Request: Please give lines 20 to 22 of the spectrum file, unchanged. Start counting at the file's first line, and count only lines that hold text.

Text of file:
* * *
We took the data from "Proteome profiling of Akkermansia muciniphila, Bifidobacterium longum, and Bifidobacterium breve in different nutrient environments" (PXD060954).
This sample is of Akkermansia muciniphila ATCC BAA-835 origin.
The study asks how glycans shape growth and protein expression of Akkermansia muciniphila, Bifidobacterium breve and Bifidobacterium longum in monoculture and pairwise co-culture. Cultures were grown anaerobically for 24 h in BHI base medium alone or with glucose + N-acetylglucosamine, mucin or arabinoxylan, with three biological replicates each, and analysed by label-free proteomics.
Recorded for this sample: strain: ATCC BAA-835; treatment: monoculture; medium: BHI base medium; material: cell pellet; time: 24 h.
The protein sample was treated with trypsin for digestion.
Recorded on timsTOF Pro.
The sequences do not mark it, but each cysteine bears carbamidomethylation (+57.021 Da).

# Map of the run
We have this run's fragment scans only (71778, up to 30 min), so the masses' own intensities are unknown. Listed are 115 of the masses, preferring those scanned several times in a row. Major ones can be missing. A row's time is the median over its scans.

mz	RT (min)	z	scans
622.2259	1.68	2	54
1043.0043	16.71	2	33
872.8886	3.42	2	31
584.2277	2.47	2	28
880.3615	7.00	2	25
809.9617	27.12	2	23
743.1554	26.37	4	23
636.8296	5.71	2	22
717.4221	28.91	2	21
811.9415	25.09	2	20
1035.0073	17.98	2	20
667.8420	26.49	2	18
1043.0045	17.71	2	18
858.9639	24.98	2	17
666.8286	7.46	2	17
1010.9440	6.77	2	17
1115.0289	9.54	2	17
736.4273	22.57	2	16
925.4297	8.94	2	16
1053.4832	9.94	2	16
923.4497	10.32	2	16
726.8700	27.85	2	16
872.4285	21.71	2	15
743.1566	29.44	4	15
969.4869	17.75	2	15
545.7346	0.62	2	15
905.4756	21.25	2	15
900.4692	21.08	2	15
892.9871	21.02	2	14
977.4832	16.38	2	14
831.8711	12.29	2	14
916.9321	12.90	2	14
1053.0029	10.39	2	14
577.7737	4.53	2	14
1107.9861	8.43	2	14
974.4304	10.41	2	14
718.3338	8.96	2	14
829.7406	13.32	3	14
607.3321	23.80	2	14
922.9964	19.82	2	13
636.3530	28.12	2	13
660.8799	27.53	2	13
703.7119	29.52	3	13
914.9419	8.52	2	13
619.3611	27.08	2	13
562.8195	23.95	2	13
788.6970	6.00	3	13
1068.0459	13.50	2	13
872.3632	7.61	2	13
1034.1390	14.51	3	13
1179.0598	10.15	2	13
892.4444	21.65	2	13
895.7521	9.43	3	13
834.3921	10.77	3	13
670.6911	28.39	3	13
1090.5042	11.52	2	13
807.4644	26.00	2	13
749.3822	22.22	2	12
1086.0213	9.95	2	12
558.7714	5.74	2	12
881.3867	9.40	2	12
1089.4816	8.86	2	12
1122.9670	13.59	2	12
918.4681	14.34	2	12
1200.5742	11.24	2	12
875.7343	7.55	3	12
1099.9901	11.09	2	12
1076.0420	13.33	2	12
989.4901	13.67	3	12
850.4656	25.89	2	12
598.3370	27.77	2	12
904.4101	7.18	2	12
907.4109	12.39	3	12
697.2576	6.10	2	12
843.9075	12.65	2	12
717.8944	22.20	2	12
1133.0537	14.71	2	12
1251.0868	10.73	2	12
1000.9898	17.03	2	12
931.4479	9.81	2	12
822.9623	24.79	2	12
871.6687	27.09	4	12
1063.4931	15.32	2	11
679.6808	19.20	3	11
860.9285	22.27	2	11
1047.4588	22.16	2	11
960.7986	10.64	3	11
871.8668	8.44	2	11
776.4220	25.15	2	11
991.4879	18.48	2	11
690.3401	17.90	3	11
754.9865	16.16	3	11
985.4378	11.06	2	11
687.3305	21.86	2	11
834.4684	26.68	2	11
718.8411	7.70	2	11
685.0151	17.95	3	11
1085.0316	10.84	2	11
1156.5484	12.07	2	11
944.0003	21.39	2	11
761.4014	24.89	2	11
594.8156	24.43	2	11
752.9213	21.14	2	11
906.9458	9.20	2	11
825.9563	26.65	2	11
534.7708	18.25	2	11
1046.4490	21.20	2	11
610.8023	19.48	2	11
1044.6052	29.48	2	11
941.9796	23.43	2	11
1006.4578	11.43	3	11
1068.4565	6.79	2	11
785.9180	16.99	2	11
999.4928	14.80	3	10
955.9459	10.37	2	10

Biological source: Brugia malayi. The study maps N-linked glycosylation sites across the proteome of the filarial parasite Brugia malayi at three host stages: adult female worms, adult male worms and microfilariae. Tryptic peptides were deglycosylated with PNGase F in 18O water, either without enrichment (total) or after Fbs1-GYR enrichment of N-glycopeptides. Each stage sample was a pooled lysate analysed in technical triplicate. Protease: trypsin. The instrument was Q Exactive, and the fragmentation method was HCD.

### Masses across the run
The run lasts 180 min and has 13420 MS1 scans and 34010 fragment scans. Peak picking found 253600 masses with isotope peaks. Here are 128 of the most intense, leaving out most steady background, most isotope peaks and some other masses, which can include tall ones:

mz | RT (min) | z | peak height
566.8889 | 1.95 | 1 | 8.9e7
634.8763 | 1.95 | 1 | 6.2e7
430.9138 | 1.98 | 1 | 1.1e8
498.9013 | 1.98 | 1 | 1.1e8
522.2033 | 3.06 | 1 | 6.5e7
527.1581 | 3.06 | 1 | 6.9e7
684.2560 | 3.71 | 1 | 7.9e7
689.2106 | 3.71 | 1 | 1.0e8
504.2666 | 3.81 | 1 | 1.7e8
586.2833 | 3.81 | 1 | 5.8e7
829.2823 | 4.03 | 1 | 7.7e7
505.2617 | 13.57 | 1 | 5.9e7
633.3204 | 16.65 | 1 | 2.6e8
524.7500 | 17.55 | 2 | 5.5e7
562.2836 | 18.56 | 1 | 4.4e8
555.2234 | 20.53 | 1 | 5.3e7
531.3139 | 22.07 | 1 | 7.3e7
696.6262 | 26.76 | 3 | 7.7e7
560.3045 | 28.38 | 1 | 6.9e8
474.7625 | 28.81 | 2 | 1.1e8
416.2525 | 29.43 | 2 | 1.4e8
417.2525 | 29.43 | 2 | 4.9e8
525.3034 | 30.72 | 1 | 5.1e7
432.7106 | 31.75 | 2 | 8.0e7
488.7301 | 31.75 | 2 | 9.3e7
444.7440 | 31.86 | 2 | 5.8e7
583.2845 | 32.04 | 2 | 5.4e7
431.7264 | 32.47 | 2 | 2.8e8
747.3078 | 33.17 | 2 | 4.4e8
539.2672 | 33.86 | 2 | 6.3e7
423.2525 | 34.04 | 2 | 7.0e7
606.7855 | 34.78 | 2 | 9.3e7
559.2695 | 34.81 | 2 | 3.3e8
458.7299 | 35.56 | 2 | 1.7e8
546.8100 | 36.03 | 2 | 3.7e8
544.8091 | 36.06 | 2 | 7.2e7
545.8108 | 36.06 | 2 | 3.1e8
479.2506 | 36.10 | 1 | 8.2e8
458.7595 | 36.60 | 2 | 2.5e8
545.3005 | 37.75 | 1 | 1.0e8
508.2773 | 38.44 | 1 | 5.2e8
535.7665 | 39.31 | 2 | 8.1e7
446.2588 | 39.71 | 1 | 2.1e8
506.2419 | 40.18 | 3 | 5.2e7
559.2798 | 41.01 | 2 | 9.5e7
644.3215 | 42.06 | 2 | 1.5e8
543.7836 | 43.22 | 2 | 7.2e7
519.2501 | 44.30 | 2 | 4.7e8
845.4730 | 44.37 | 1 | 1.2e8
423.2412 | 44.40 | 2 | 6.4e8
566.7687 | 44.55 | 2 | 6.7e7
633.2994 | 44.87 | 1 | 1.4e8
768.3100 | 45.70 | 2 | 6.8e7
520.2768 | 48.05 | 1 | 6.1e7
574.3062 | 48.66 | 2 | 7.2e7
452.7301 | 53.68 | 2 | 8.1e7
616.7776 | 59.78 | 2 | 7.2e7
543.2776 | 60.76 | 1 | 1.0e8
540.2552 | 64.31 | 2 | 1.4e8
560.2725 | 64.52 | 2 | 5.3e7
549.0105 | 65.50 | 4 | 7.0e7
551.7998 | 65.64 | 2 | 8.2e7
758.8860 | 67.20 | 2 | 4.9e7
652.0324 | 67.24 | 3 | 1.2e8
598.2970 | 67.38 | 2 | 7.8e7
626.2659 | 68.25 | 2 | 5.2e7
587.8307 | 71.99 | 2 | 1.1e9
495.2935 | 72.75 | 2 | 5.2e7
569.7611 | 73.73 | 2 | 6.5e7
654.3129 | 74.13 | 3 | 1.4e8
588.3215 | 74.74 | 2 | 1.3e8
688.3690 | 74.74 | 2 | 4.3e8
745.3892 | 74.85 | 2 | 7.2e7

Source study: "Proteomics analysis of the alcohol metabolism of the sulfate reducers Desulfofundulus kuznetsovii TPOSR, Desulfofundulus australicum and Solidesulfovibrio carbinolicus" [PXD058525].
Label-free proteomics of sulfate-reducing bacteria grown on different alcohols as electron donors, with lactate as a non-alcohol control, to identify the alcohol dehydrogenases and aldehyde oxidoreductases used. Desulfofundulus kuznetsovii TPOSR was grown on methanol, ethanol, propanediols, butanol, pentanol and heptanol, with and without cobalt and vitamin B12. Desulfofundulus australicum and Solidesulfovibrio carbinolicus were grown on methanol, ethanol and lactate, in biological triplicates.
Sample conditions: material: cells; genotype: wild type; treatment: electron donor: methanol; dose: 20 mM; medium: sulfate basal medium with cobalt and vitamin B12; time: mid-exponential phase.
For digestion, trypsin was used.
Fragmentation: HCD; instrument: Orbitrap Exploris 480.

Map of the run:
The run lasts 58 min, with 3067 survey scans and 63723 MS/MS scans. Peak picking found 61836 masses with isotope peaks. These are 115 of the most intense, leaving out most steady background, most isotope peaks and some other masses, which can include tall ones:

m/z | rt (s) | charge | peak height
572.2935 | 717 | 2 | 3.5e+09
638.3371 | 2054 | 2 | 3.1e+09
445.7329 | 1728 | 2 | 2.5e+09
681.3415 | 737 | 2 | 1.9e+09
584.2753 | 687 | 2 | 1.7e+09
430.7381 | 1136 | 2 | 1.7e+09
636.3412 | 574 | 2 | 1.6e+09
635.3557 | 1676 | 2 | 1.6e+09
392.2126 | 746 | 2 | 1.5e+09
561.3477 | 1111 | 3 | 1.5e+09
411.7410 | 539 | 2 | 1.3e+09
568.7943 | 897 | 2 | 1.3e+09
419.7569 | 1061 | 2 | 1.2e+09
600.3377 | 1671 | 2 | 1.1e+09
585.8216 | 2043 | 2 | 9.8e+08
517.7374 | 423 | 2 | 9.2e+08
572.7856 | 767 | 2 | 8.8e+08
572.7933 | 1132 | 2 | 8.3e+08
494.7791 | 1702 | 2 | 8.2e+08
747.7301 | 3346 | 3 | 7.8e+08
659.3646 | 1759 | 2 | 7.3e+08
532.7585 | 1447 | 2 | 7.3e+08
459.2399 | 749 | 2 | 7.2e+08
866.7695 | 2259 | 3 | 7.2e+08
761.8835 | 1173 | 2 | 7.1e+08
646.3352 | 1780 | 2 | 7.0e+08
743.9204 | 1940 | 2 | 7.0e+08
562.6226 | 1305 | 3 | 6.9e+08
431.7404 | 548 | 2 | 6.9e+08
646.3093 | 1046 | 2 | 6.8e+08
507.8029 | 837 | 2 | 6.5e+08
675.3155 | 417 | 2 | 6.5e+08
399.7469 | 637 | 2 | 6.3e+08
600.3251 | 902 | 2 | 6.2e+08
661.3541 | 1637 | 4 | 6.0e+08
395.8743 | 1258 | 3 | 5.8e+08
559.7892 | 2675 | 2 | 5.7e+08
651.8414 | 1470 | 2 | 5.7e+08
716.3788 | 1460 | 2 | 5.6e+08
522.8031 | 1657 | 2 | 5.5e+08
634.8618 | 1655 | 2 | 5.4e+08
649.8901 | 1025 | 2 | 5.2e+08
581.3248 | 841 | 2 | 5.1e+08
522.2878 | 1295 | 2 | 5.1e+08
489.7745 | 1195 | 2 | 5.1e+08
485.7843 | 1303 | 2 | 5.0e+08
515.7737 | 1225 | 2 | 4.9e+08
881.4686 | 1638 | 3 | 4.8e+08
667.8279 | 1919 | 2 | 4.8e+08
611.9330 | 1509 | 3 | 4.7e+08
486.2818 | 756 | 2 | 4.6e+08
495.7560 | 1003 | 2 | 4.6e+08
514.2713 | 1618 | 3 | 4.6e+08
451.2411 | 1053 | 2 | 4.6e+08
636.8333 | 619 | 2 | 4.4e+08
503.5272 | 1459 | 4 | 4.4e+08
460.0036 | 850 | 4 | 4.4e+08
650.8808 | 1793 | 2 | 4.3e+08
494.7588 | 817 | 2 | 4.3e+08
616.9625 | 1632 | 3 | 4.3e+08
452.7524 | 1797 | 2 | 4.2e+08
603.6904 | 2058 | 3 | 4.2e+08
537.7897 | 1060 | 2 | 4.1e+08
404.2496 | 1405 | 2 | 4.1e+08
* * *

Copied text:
811.9415	25.09	2	20
1035.0073	17.98	2	20
667.8420	26.49	2	18